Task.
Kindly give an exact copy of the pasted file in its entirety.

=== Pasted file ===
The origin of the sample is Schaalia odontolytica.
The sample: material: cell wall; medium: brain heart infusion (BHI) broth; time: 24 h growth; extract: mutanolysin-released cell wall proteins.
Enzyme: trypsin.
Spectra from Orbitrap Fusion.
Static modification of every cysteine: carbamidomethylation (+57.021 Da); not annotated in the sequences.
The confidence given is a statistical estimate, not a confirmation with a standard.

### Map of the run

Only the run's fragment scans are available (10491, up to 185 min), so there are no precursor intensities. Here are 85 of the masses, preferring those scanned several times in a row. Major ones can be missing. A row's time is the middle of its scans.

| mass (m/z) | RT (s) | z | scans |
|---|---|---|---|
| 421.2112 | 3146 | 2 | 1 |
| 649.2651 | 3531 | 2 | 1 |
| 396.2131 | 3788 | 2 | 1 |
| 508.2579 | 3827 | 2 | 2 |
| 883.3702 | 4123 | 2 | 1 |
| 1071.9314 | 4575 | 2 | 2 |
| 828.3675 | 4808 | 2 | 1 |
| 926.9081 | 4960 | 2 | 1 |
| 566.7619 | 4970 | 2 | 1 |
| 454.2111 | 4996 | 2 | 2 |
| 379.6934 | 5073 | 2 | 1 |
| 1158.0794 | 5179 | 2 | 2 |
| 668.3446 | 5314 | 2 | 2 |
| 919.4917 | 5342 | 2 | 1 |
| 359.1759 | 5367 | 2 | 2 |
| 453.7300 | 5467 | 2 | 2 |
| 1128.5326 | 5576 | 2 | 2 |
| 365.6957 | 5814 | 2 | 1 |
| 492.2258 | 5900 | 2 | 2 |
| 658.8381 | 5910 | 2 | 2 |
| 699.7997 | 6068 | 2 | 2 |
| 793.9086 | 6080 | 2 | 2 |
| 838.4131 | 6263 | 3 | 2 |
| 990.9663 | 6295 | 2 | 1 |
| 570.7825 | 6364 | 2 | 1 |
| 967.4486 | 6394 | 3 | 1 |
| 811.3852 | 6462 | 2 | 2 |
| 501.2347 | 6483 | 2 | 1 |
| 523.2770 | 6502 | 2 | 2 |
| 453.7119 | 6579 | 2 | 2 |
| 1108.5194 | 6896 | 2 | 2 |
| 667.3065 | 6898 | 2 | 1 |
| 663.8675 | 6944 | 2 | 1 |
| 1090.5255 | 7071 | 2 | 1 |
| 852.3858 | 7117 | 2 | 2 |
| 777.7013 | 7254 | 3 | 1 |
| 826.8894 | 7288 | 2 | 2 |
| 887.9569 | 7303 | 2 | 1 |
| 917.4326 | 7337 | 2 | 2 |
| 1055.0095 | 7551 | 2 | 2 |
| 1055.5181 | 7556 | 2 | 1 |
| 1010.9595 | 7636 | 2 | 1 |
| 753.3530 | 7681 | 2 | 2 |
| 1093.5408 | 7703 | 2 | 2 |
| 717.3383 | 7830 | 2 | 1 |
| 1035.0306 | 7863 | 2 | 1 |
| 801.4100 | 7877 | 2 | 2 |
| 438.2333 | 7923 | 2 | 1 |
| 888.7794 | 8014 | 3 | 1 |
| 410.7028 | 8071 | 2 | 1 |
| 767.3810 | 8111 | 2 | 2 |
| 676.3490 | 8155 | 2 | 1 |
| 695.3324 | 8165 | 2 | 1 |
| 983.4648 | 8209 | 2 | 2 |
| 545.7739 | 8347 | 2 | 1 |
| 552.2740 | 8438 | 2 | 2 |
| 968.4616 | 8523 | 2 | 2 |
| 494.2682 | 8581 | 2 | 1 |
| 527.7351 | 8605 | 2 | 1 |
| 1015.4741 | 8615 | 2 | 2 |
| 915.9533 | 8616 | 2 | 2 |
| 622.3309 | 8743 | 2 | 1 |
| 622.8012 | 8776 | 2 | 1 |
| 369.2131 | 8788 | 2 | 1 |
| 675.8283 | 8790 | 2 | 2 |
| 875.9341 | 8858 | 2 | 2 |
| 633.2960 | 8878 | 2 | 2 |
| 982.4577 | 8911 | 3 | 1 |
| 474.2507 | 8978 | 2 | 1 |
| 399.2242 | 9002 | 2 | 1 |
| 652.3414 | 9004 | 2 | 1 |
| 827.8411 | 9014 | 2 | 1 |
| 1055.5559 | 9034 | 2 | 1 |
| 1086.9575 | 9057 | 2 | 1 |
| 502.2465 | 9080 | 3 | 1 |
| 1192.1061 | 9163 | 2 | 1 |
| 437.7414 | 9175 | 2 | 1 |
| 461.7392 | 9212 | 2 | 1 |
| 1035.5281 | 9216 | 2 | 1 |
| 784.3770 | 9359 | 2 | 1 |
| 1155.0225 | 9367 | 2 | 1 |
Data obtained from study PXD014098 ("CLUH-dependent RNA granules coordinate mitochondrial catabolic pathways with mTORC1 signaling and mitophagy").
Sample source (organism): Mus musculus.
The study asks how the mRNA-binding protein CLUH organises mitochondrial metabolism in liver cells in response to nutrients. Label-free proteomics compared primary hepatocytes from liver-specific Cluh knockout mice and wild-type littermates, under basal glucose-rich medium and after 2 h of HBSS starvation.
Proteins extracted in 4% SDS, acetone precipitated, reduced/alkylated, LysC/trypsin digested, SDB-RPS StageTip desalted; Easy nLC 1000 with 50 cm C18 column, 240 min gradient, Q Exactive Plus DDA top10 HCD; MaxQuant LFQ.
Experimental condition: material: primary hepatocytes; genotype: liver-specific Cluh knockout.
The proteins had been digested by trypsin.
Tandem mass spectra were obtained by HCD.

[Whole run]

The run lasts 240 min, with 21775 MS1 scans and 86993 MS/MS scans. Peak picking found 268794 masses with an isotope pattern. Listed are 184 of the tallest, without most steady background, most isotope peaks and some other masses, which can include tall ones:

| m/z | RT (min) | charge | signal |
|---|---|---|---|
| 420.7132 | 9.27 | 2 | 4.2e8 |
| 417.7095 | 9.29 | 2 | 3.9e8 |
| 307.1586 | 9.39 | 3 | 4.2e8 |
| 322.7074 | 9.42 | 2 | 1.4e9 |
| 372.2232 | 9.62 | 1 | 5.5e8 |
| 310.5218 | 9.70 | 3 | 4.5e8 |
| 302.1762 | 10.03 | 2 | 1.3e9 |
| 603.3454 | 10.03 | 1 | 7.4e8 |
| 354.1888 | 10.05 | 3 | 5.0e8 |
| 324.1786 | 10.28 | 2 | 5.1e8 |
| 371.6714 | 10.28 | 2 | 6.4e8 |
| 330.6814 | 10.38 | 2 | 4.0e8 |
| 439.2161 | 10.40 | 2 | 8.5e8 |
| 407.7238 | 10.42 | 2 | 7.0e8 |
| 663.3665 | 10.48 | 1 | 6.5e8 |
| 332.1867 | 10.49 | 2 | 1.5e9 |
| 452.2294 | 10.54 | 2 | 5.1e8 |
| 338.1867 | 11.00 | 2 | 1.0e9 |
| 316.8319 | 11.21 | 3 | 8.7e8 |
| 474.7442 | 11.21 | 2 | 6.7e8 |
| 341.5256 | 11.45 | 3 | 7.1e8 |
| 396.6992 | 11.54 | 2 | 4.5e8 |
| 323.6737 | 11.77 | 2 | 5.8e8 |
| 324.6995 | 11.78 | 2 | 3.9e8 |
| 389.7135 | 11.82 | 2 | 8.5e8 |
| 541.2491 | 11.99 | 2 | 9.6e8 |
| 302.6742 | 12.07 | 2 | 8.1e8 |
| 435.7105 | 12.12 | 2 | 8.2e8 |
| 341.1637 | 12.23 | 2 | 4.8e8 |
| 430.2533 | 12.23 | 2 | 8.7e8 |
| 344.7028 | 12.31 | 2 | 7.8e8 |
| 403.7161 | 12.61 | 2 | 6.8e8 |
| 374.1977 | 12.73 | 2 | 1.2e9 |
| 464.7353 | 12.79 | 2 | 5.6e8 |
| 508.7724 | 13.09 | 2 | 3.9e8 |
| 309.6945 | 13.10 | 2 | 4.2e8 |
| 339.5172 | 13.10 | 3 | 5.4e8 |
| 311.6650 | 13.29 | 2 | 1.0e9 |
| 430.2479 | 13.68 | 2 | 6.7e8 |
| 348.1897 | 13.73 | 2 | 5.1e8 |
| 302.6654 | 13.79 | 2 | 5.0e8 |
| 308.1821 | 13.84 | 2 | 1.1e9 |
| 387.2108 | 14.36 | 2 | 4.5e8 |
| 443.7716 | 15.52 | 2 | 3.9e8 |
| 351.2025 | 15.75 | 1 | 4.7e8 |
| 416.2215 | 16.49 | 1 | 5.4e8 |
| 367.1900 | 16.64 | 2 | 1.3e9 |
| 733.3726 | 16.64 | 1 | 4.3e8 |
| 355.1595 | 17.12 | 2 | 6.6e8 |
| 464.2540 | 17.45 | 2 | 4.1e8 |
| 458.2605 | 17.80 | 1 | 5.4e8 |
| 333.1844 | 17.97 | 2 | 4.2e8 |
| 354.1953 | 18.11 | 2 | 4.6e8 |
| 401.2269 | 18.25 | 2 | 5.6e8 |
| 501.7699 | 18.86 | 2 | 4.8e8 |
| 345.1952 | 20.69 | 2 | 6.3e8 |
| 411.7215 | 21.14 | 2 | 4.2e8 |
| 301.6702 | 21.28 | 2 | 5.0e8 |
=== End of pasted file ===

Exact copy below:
The origin of the sample is Schaalia odontolytica.
The sample: material: cell wall; medium: brain heart infusion (BHI) broth; time: 24 h growth; extract: mutanolysin-released cell wall proteins.
Enzyme: trypsin.
Spectra from Orbitrap Fusion.
Static modification of every cysteine: carbamidomethylation (+57.021 Da); not annotated in the sequences.
The confidence given is a statistical estimate, not a confirmation with a standard.

### Map of the run

Only the run's fragment scans are available (10491, up to 185 min), so there are no precursor intensities. Here are 85 of the masses, preferring those scanned several times in a row. Major ones can be missing. A row's time is the middle of its scans.

| mass (m/z) | RT (s) | z | scans |
|---|---|---|---|
| 421.2112 | 3146 | 2 | 1 |
| 649.2651 | 3531 | 2 | 1 |
| 396.2131 | 3788 | 2 | 1 |
| 508.2579 | 3827 | 2 | 2 |
| 883.3702 | 4123 | 2 | 1 |
| 1071.9314 | 4575 | 2 | 2 |
| 828.3675 | 4808 | 2 | 1 |
| 926.9081 | 4960 | 2 | 1 |
| 566.7619 | 4970 | 2 | 1 |
| 454.2111 | 4996 | 2 | 2 |
| 379.6934 | 5073 | 2 | 1 |
| 1158.0794 | 5179 | 2 | 2 |
| 668.3446 | 5314 | 2 | 2 |
| 919.4917 | 5342 | 2 | 1 |
| 359.1759 | 5367 | 2 | 2 |
| 453.7300 | 5467 | 2 | 2 |
| 1128.5326 | 5576 | 2 | 2 |
| 365.6957 | 5814 | 2 | 1 |
| 492.2258 | 5900 | 2 | 2 |
| 658.8381 | 5910 | 2 | 2 |
| 699.7997 | 6068 | 2 | 2 |
| 793.9086 | 6080 | 2 | 2 |
| 838.4131 | 6263 | 3 | 2 |
| 990.9663 | 6295 | 2 | 1 |
| 570.7825 | 6364 | 2 | 1 |
| 967.4486 | 6394 | 3 | 1 |
| 811.3852 | 6462 | 2 | 2 |
| 501.2347 | 6483 | 2 | 1 |
| 523.2770 | 6502 | 2 | 2 |
| 453.7119 | 6579 | 2 | 2 |
| 1108.5194 | 6896 | 2 | 2 |
| 667.3065 | 6898 | 2 | 1 |
| 663.8675 | 6944 | 2 | 1 |
| 1090.5255 | 7071 | 2 | 1 |
| 852.3858 | 7117 | 2 | 2 |
| 777.7013 | 7254 | 3 | 1 |
| 826.8894 | 7288 | 2 | 2 |
| 887.9569 | 7303 | 2 | 1 |
| 917.4326 | 7337 | 2 | 2 |
| 1055.0095 | 7551 | 2 | 2 |
| 1055.5181 | 7556 | 2 | 1 |
| 1010.9595 | 7636 | 2 | 1 |
| 753.3530 | 7681 | 2 | 2 |
| 1093.5408 | 7703 | 2 | 2 |
| 717.3383 | 7830 | 2 | 1 |
| 1035.0306 | 7863 | 2 | 1 |
| 801.4100 | 7877 | 2 | 2 |
| 438.2333 | 7923 | 2 | 1 |
| 888.7794 | 8014 | 3 | 1 |
| 410.7028 | 8071 | 2 | 1 |
| 767.3810 | 8111 | 2 | 2 |
| 676.3490 | 8155 | 2 | 1 |
| 695.3324 | 8165 | 2 | 1 |
| 983.4648 | 8209 | 2 | 2 |
| 545.7739 | 8347 | 2 | 1 |
| 552.2740 | 8438 | 2 | 2 |
| 968.4616 | 8523 | 2 | 2 |
| 494.2682 | 8581 | 2 | 1 |
| 527.7351 | 8605 | 2 | 1 |
| 1015.4741 | 8615 | 2 | 2 |
| 915.9533 | 8616 | 2 | 2 |
| 622.3309 | 8743 | 2 | 1 |
| 622.8012 | 8776 | 2 | 1 |
| 369.2131 | 8788 | 2 | 1 |
| 675.8283 | 8790 | 2 | 2 |
| 875.9341 | 8858 | 2 | 2 |
| 633.2960 | 8878 | 2 | 2 |
| 982.4577 | 8911 | 3 | 1 |
| 474.2507 | 8978 | 2 | 1 |
| 399.2242 | 9002 | 2 | 1 |
| 652.3414 | 9004 | 2 | 1 |
| 827.8411 | 9014 | 2 | 1 |
| 1055.5559 | 9034 | 2 | 1 |
| 1086.9575 | 9057 | 2 | 1 |
| 502.2465 | 9080 | 3 | 1 |
| 1192.1061 | 9163 | 2 | 1 |
| 437.7414 | 9175 | 2 | 1 |
| 461.7392 | 9212 | 2 | 1 |
| 1035.5281 | 9216 | 2 | 1 |
| 784.3770 | 9359 | 2 | 1 |
| 1155.0225 | 9367 | 2 | 1 |
Data obtained from study PXD014098 ("CLUH-dependent RNA granules coordinate mitochondrial catabolic pathways with mTORC1 signaling and mitophagy").
Sample source (organism): Mus musculus.
The study asks how the mRNA-binding protein CLUH organises mitochondrial metabolism in liver cells in response to nutrients. Label-free proteomics compared primary hepatocytes from liver-specific Cluh knockout mice and wild-type littermates, under basal glucose-rich medium and after 2 h of HBSS starvation.
Proteins extracted in 4% SDS, acetone precipitated, reduced/alkylated, LysC/trypsin digested, SDB-RPS StageTip desalted; Easy nLC 1000 with 50 cm C18 column, 240 min gradient, Q Exactive Plus DDA top10 HCD; MaxQuant LFQ.
Experimental condition: material: primary hepatocytes; genotype: liver-specific Cluh knockout.
The proteins had been digested by trypsin.
Tandem mass spectra were obtained by HCD.

[Whole run]

The run lasts 240 min, with 21775 MS1 scans and 86993 MS/MS scans. Peak picking found 268794 masses with an isotope pattern. Listed are 184 of the tallest, without most steady background, most isotope peaks and some other masses, which can include tall ones:

| m/z | RT (min) | charge | signal |
|---|---|---|---|
| 420.7132 | 9.27 | 2 | 4.2e8 |
| 417.7095 | 9.29 | 2 | 3.9e8 |
| 307.1586 | 9.39 | 3 | 4.2e8 |
| 322.7074 | 9.42 | 2 | 1.4e9 |
| 372.2232 | 9.62 | 1 | 5.5e8 |
| 310.5218 | 9.70 | 3 | 4.5e8 |
| 302.1762 | 10.03 | 2 | 1.3e9 |
| 603.3454 | 10.03 | 1 | 7.4e8 |
| 354.1888 | 10.05 | 3 | 5.0e8 |
| 324.1786 | 10.28 | 2 | 5.1e8 |
| 371.6714 | 10.28 | 2 | 6.4e8 |
| 330.6814 | 10.38 | 2 | 4.0e8 |
| 439.2161 | 10.40 | 2 | 8.5e8 |
| 407.7238 | 10.42 | 2 | 7.0e8 |
| 663.3665 | 10.48 | 1 | 6.5e8 |
| 332.1867 | 10.49 | 2 | 1.5e9 |
| 452.2294 | 10.54 | 2 | 5.1e8 |
| 338.1867 | 11.00 | 2 | 1.0e9 |
| 316.8319 | 11.21 | 3 | 8.7e8 |
| 474.7442 | 11.21 | 2 | 6.7e8 |
| 341.5256 | 11.45 | 3 | 7.1e8 |
| 396.6992 | 11.54 | 2 | 4.5e8 |
| 323.6737 | 11.77 | 2 | 5.8e8 |
| 324.6995 | 11.78 | 2 | 3.9e8 |
| 389.7135 | 11.82 | 2 | 8.5e8 |
| 541.2491 | 11.99 | 2 | 9.6e8 |
| 302.6742 | 12.07 | 2 | 8.1e8 |
| 435.7105 | 12.12 | 2 | 8.2e8 |
| 341.1637 | 12.23 | 2 | 4.8e8 |
| 430.2533 | 12.23 | 2 | 8.7e8 |
| 344.7028 | 12.31 | 2 | 7.8e8 |
| 403.7161 | 12.61 | 2 | 6.8e8 |
| 374.1977 | 12.73 | 2 | 1.2e9 |
| 464.7353 | 12.79 | 2 | 5.6e8 |
| 508.7724 | 13.09 | 2 | 3.9e8 |
| 309.6945 | 13.10 | 2 | 4.2e8 |
| 339.5172 | 13.10 | 3 | 5.4e8 |
| 311.6650 | 13.29 | 2 | 1.0e9 |
| 430.2479 | 13.68 | 2 | 6.7e8 |
| 348.1897 | 13.73 | 2 | 5.1e8 |
| 302.6654 | 13.79 | 2 | 5.0e8 |
| 308.1821 | 13.84 | 2 | 1.1e9 |
| 387.2108 | 14.36 | 2 | 4.5e8 |
| 443.7716 | 15.52 | 2 | 3.9e8 |
| 351.2025 | 15.75 | 1 | 4.7e8 |
| 416.2215 | 16.49 | 1 | 5.4e8 |
| 367.1900 | 16.64 | 2 | 1.3e9 |
| 733.3726 | 16.64 | 1 | 4.3e8 |
| 355.1595 | 17.12 | 2 | 6.6e8 |
| 464.2540 | 17.45 | 2 | 4.1e8 |
| 458.2605 | 17.80 | 1 | 5.4e8 |
| 333.1844 | 17.97 | 2 | 4.2e8 |
| 354.1953 | 18.11 | 2 | 4.6e8 |
| 401.2269 | 18.25 | 2 | 5.6e8 |
| 501.7699 | 18.86 | 2 | 4.8e8 |
| 345.1952 | 20.69 | 2 | 6.3e8 |
| 411.7215 | 21.14 | 2 | 4.2e8 |
| 301.6702 | 21.28 | 2 | 5.0e8 |